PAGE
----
While lost in an internet rabbit hole related to haptics, she came across the bHaptics company. “I was like ‘Holy crap—gamers!’ I forgot that’s like a thing. ‘Cause you don’t think of haptics as a thing a lot of people use, but it is something used a lot in gaming.”

While looking through the site, she was surprised to find a request for beta testers. She filled out a generic form and tried to get her beautifully worded plea down to 200 characters. “I was completely honest with them; I said, ‘ I’m interested in this for entirely different reasons than you guys are offering it. I work at a beautiful theatre in Wilmington, North Carolina, and I want to make sure music is accessible to everybody. I could use your vest for deaf people and it could be a whole new experience.’ They emailed me back within 45 minutes!”

Two weeks later the vest arrived. Harvey says it was like Christmas morning when it appeared. “When I pulled it out of the box, I was a little bit worried because it looked kind of small, but it’s completely adjustable.”    

There are 40 haptics points on the vest. The difference between it and the previous one Harvey tried was noticeable. She immediately hooked it up to her phone and put on Beyonce’s “Lemonade.” “I certainly know that song back to front, I’m going to know if it feels like that song—and it was stunning.”

The only stipulation bHaptics placed on the vest was it couldn’t be used for a ticketed event quite yet. “They’re in the middle of releasing a new app, so I think they have paused on maintaining the current app,” Harvey explains. But people can come by the Wilson Center to try it and to give feedback on the experience. bHaptics’ response to Harvey was that of excitement and a willingness to garner feedback before moving forward. “They said they would consider creating a second line of these vests that focused just on music … [for] the deaf community,” Harvey says.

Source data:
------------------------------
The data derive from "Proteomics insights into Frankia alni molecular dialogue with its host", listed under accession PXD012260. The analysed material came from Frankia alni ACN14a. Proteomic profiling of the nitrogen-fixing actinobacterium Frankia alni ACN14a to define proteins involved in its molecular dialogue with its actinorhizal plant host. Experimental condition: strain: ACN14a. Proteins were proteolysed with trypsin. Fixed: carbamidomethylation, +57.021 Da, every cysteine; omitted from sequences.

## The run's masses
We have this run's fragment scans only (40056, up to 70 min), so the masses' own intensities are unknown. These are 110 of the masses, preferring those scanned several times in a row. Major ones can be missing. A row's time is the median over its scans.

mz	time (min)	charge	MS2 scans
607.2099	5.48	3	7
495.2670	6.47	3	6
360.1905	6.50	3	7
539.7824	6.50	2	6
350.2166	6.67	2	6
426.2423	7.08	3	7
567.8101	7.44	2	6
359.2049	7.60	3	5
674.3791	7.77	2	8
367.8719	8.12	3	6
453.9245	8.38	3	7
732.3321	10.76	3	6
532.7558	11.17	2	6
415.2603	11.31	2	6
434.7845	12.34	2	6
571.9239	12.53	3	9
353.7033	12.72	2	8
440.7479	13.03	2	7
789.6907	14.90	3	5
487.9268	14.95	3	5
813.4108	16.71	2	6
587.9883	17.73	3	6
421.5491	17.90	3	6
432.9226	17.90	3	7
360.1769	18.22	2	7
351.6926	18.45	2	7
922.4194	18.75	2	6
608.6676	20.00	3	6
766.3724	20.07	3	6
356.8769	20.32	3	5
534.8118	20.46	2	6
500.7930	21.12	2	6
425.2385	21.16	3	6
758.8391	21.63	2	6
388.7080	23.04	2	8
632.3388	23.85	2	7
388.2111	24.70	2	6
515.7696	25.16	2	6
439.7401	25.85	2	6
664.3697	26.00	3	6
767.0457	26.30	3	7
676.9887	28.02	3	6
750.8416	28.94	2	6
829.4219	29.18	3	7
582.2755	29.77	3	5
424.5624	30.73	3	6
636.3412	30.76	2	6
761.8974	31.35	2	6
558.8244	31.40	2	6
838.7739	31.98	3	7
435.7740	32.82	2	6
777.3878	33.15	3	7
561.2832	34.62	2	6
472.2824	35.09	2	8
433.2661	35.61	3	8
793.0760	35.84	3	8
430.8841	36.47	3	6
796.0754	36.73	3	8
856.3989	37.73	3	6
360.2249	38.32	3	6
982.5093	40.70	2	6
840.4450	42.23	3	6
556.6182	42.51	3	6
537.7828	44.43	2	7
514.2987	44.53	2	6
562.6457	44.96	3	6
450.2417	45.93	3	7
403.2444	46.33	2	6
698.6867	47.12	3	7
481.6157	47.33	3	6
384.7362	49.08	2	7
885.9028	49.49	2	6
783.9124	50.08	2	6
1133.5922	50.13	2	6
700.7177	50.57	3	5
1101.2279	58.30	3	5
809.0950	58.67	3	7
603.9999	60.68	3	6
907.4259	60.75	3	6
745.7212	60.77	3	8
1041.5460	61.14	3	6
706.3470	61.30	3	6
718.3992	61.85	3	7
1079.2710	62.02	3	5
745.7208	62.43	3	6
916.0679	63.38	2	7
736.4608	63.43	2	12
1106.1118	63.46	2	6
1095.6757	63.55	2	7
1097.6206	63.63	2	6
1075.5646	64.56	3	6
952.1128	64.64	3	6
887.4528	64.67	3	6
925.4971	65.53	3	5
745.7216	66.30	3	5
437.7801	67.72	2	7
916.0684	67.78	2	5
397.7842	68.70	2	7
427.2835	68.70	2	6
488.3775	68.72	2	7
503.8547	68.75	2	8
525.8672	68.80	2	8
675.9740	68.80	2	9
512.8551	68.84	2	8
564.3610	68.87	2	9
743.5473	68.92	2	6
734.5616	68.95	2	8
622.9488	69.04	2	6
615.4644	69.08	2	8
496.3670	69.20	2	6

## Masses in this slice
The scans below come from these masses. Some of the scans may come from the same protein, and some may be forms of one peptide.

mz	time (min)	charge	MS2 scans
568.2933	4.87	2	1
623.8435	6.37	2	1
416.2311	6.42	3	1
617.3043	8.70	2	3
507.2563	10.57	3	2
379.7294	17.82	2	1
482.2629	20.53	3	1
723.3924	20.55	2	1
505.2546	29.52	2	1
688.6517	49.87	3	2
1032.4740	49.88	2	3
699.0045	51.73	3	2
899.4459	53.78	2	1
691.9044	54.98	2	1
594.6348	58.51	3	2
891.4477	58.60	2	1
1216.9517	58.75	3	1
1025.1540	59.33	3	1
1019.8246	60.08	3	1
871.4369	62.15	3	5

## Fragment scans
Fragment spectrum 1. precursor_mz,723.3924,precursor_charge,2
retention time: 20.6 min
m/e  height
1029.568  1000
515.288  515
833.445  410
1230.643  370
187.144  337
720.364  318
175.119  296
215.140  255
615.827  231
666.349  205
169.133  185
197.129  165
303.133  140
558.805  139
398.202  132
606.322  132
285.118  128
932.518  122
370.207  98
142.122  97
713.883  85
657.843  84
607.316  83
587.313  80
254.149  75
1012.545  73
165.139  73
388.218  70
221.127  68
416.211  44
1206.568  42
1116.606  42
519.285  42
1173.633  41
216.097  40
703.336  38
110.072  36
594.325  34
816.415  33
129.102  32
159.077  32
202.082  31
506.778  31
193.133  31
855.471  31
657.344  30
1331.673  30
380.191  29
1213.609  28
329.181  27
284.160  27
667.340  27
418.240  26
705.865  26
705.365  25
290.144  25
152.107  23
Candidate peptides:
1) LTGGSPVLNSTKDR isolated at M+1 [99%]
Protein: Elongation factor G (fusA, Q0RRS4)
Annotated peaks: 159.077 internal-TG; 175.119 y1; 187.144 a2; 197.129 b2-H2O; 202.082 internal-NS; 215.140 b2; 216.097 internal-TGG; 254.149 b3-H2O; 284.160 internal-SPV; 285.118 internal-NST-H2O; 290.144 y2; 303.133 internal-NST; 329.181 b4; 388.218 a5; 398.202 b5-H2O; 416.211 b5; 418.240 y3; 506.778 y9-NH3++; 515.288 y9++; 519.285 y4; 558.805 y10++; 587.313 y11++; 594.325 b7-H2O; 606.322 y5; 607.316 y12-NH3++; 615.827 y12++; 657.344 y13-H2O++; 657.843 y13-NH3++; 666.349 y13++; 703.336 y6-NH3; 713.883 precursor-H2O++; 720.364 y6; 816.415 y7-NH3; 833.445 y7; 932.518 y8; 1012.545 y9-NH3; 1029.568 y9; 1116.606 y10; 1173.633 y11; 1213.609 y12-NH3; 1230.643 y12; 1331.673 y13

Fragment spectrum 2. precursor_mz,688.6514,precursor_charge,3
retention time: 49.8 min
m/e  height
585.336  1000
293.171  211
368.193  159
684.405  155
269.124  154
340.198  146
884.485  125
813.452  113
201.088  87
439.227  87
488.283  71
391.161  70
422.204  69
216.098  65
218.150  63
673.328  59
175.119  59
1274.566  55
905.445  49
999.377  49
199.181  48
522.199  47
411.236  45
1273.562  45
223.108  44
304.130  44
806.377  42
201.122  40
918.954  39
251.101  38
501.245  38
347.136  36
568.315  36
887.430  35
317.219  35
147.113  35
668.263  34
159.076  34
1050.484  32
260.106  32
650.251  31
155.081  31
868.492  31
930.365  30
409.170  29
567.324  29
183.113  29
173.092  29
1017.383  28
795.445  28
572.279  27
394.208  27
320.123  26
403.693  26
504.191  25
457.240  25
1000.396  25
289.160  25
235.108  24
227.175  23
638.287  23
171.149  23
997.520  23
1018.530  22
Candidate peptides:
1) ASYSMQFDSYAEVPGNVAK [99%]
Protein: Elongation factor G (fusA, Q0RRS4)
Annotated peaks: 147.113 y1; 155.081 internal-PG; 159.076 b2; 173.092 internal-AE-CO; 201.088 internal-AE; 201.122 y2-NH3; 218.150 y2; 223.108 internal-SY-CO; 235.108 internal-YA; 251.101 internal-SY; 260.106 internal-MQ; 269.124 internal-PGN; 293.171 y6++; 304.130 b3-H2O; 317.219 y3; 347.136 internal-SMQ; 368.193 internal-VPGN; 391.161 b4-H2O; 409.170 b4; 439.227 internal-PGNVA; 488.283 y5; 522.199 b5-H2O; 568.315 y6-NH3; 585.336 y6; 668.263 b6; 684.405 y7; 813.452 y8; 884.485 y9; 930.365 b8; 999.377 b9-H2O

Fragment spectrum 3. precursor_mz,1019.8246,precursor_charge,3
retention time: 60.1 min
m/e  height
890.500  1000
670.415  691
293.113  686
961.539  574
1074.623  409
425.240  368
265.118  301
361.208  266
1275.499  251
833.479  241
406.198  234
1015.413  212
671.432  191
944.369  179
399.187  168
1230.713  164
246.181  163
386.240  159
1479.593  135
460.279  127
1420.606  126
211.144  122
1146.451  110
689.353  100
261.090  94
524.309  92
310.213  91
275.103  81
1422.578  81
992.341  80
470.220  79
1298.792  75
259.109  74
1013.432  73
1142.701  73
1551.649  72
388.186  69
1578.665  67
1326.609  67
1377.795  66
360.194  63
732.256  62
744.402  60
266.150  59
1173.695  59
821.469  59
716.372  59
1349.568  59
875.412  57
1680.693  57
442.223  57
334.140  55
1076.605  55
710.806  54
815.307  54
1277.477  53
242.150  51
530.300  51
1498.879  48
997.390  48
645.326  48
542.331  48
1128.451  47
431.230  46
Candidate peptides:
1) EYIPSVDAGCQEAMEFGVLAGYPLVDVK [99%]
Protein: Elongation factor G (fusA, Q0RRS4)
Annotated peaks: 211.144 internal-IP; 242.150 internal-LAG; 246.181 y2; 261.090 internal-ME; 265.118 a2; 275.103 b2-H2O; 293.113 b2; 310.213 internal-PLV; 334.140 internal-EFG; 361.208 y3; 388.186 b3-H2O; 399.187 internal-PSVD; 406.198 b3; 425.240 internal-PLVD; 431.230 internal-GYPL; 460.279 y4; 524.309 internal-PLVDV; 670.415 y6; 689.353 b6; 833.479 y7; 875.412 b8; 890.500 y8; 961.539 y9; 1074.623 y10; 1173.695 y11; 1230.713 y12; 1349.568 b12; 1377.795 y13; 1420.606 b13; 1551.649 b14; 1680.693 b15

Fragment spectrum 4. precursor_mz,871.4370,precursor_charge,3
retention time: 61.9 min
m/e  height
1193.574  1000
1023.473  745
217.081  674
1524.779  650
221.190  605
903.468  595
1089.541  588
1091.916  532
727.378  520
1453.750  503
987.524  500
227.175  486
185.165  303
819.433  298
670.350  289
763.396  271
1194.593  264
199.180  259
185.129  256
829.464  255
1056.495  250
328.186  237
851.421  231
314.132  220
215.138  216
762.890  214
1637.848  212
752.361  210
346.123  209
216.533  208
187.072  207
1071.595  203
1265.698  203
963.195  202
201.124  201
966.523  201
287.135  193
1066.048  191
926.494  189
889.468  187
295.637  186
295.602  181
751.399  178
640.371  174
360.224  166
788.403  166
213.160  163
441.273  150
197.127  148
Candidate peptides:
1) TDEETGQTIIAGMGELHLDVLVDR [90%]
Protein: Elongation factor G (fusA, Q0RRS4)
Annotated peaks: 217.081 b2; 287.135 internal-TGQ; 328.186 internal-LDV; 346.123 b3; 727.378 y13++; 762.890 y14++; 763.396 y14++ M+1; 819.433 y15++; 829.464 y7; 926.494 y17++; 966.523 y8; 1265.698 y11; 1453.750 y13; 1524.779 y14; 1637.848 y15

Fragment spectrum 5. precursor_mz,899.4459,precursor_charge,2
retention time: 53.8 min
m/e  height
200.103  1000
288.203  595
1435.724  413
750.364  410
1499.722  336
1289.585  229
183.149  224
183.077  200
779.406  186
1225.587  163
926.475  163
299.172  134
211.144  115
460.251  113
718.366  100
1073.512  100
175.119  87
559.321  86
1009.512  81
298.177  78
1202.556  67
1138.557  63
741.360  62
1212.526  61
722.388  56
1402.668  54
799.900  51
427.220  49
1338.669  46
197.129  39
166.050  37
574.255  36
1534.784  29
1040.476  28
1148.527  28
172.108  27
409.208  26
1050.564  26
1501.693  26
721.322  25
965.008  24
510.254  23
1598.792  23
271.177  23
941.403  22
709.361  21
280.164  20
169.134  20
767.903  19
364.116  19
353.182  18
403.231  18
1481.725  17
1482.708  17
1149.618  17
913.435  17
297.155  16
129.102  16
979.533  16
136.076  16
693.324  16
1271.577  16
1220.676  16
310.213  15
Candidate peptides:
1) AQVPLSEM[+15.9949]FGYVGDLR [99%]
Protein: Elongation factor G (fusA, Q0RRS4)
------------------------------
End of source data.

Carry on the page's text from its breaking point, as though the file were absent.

Finding a vest with a similar number of points and capabilities, designed and marketed for deaf people, came in at almost twelve times the price. “If we can help get the word out in this very different field, they might be willing to help us,” she adds. This tool would create more opportunities for more people to experience the performing arts.

In addition to her work with the Wilson Center, Harvey is piloting a program with Opera House Theatre Company to provide sign-language interpreters on the second Friday of every show in their 2020 season at Thalian Hall. “[She] pitched the idea and I couldn’t get on board fast enough,” artistic director Justin Smith tells. Smith is involved with the Wilson’s Center’s development project with “Mr. Holland’s Opus” (a work-in-progress musical adaptation from Ben Wong and Wayne Barker based on the film). One of the characters in the show is deaf, and the actor developing the character is as well. Consequently, sign language interpreters are part of the process.

“I was amazed how moving and not distracting the sign language interpreters were,” Smith says. During their January run of “La Cage aux Folles” two interpreters were placed house right under one of the opera boxes for a test run during a performance. It was very well received.  Smith is thrilled. “I want theater to be inclusive for all people,” he says.

Thalian Hall Box Office asks of audiences who are attending on an evening when interpreters are available to please let the box office know any needs at the time of reservation. Thus they can seat appropriately in clear view of the interpreters.

In the meantime, anyone interested in beta testing the bHaptics vest can email Selina Harvey at